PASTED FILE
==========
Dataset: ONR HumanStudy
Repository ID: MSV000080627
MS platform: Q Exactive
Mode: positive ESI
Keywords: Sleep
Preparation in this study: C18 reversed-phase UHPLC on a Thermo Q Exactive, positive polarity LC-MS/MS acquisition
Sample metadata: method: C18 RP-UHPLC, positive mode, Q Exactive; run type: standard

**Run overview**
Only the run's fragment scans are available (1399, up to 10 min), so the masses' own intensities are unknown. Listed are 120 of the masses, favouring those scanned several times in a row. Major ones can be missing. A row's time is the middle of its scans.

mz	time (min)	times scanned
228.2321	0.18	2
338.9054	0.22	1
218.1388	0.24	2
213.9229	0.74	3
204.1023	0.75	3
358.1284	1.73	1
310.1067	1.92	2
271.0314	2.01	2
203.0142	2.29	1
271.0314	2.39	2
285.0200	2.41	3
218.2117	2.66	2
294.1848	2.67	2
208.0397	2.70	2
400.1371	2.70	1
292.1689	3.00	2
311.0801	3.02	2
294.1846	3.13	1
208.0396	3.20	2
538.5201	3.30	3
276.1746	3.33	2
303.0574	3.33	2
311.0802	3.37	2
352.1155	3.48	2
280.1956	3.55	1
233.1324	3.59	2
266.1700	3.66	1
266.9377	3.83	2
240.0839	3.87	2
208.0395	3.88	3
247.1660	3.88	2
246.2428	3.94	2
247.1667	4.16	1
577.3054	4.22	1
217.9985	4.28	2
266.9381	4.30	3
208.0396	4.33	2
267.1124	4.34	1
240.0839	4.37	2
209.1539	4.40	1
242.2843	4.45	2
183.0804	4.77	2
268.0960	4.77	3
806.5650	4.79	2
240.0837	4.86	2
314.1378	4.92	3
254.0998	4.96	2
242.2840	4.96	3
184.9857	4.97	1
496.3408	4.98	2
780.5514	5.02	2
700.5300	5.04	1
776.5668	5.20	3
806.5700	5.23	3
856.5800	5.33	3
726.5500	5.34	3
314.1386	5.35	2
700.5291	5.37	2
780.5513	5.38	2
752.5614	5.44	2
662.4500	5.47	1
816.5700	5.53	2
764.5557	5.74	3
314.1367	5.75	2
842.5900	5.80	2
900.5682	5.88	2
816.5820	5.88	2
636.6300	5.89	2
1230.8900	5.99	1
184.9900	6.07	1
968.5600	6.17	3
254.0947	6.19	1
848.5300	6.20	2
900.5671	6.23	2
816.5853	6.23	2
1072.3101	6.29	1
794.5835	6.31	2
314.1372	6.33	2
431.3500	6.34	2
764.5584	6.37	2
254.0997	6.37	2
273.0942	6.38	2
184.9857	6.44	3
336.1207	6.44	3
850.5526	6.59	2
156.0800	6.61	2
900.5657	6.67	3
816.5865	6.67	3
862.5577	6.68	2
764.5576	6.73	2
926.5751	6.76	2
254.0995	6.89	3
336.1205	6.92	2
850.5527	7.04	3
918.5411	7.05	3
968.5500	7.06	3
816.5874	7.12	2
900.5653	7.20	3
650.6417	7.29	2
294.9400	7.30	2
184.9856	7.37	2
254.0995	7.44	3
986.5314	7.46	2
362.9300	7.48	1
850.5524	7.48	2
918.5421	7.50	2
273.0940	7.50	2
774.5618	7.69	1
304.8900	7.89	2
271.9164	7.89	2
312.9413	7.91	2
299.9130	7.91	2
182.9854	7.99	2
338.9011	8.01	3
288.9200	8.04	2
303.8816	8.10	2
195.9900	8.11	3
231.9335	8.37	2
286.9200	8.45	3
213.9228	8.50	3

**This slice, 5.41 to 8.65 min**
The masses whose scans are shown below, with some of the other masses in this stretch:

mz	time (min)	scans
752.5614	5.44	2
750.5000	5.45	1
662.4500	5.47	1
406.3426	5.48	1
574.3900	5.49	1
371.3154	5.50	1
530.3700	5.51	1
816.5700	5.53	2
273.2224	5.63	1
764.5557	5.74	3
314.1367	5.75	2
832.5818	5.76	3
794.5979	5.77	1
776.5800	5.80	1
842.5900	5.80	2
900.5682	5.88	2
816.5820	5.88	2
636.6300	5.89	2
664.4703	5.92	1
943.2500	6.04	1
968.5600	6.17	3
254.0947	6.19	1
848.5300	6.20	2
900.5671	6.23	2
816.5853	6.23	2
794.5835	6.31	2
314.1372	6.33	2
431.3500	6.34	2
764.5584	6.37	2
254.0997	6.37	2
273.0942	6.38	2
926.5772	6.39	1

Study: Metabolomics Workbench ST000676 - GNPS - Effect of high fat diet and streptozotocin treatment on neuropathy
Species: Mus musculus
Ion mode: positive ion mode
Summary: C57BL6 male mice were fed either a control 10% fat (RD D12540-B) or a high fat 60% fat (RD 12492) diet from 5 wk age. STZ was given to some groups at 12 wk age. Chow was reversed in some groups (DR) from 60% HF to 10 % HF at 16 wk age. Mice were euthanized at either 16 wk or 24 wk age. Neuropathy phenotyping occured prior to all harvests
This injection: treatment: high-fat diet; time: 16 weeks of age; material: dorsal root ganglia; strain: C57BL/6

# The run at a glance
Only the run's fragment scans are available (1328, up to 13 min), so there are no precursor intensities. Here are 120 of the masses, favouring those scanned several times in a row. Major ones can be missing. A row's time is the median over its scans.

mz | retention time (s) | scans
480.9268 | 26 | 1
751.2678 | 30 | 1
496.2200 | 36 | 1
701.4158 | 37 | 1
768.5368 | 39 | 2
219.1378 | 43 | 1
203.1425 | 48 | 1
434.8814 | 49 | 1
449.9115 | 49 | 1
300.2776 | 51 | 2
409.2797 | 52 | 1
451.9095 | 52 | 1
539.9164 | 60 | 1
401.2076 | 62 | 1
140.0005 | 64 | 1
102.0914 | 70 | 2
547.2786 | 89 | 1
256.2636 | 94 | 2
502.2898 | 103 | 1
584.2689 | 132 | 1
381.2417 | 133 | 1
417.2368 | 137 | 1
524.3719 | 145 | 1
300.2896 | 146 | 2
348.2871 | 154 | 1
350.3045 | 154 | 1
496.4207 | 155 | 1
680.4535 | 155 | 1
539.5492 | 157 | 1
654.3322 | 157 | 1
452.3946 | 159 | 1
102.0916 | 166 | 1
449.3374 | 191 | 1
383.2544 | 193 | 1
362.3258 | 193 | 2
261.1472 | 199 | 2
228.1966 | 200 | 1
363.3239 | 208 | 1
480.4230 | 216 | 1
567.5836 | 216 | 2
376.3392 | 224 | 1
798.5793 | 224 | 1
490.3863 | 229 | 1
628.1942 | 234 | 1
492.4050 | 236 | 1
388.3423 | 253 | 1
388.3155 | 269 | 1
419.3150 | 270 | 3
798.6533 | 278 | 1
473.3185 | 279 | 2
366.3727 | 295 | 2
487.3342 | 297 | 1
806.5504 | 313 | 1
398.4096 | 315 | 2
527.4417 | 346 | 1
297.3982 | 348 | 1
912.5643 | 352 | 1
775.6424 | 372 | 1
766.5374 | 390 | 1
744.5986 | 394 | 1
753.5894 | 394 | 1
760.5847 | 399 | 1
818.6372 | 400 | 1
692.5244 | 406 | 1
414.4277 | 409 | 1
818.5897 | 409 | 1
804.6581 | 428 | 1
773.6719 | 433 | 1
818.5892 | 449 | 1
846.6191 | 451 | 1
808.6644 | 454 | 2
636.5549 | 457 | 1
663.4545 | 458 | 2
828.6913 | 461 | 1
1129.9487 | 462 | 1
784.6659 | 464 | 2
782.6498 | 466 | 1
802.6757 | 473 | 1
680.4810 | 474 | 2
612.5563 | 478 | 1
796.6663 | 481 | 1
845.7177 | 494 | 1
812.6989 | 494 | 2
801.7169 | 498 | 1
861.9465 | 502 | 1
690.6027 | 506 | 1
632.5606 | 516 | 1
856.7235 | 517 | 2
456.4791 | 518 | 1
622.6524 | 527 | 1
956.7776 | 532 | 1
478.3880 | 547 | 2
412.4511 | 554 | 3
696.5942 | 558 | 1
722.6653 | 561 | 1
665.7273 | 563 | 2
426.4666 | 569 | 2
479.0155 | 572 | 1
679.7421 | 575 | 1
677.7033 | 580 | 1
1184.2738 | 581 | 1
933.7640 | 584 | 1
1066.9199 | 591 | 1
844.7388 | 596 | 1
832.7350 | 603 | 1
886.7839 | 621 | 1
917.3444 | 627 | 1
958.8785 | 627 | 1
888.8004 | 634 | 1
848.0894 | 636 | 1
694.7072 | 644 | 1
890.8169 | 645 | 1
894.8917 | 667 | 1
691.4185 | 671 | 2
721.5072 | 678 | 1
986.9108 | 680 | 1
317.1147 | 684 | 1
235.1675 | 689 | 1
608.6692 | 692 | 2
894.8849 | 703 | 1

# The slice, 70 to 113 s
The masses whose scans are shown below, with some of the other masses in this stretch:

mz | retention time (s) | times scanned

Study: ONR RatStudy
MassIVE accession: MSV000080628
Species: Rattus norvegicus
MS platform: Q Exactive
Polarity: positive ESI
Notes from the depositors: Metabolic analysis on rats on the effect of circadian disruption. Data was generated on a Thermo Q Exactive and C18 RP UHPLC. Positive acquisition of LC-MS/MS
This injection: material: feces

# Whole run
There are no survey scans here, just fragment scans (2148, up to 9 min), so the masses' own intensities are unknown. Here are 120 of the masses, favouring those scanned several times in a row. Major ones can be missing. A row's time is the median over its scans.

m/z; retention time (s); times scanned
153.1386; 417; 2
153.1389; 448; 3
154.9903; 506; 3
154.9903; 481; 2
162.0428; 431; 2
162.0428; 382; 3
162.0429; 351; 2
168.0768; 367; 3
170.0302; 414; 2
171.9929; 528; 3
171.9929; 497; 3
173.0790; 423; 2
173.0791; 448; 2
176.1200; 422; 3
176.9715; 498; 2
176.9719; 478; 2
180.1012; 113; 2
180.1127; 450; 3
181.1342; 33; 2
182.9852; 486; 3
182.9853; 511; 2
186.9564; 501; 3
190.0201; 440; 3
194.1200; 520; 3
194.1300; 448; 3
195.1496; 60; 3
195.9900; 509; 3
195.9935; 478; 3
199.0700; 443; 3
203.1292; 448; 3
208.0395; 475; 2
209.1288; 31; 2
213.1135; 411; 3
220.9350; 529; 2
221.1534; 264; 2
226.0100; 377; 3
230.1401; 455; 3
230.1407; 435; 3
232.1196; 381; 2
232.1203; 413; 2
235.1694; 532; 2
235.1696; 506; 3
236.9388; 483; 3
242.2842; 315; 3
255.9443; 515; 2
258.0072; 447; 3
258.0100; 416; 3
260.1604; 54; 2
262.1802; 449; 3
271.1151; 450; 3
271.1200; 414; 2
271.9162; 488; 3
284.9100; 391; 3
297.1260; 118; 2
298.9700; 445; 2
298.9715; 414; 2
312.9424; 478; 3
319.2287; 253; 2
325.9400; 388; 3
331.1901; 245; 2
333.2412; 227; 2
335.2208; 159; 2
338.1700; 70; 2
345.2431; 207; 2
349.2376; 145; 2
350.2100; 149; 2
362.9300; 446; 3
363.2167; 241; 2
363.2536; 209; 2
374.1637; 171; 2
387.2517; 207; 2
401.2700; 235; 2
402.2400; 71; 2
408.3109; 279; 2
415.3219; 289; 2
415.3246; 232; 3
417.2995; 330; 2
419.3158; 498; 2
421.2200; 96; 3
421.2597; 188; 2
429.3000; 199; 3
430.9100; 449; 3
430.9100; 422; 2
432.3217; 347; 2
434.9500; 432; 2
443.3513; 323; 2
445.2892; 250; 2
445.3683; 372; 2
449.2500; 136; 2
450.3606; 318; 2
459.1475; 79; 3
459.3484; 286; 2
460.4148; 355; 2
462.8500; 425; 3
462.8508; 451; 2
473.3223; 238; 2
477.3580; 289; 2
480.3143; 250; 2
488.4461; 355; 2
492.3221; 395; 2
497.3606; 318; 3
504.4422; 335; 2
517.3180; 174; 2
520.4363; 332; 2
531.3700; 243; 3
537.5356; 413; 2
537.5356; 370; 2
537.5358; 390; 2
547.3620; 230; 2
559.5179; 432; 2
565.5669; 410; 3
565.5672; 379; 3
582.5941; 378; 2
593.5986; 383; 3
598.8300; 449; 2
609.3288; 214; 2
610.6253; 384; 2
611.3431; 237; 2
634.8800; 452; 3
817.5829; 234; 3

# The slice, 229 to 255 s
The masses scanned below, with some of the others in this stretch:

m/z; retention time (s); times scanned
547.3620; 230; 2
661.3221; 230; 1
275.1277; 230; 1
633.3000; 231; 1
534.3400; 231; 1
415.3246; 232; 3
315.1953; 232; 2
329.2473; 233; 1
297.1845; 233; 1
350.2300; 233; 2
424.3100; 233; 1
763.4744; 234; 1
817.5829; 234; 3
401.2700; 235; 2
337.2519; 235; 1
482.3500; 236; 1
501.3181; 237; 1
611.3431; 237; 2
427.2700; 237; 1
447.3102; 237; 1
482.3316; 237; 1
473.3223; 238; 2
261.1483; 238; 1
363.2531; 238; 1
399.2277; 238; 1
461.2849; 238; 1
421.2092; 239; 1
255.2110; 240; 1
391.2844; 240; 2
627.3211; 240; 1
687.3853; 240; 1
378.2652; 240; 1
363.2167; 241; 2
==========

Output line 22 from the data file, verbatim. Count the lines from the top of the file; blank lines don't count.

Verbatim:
218.2117	2.66	2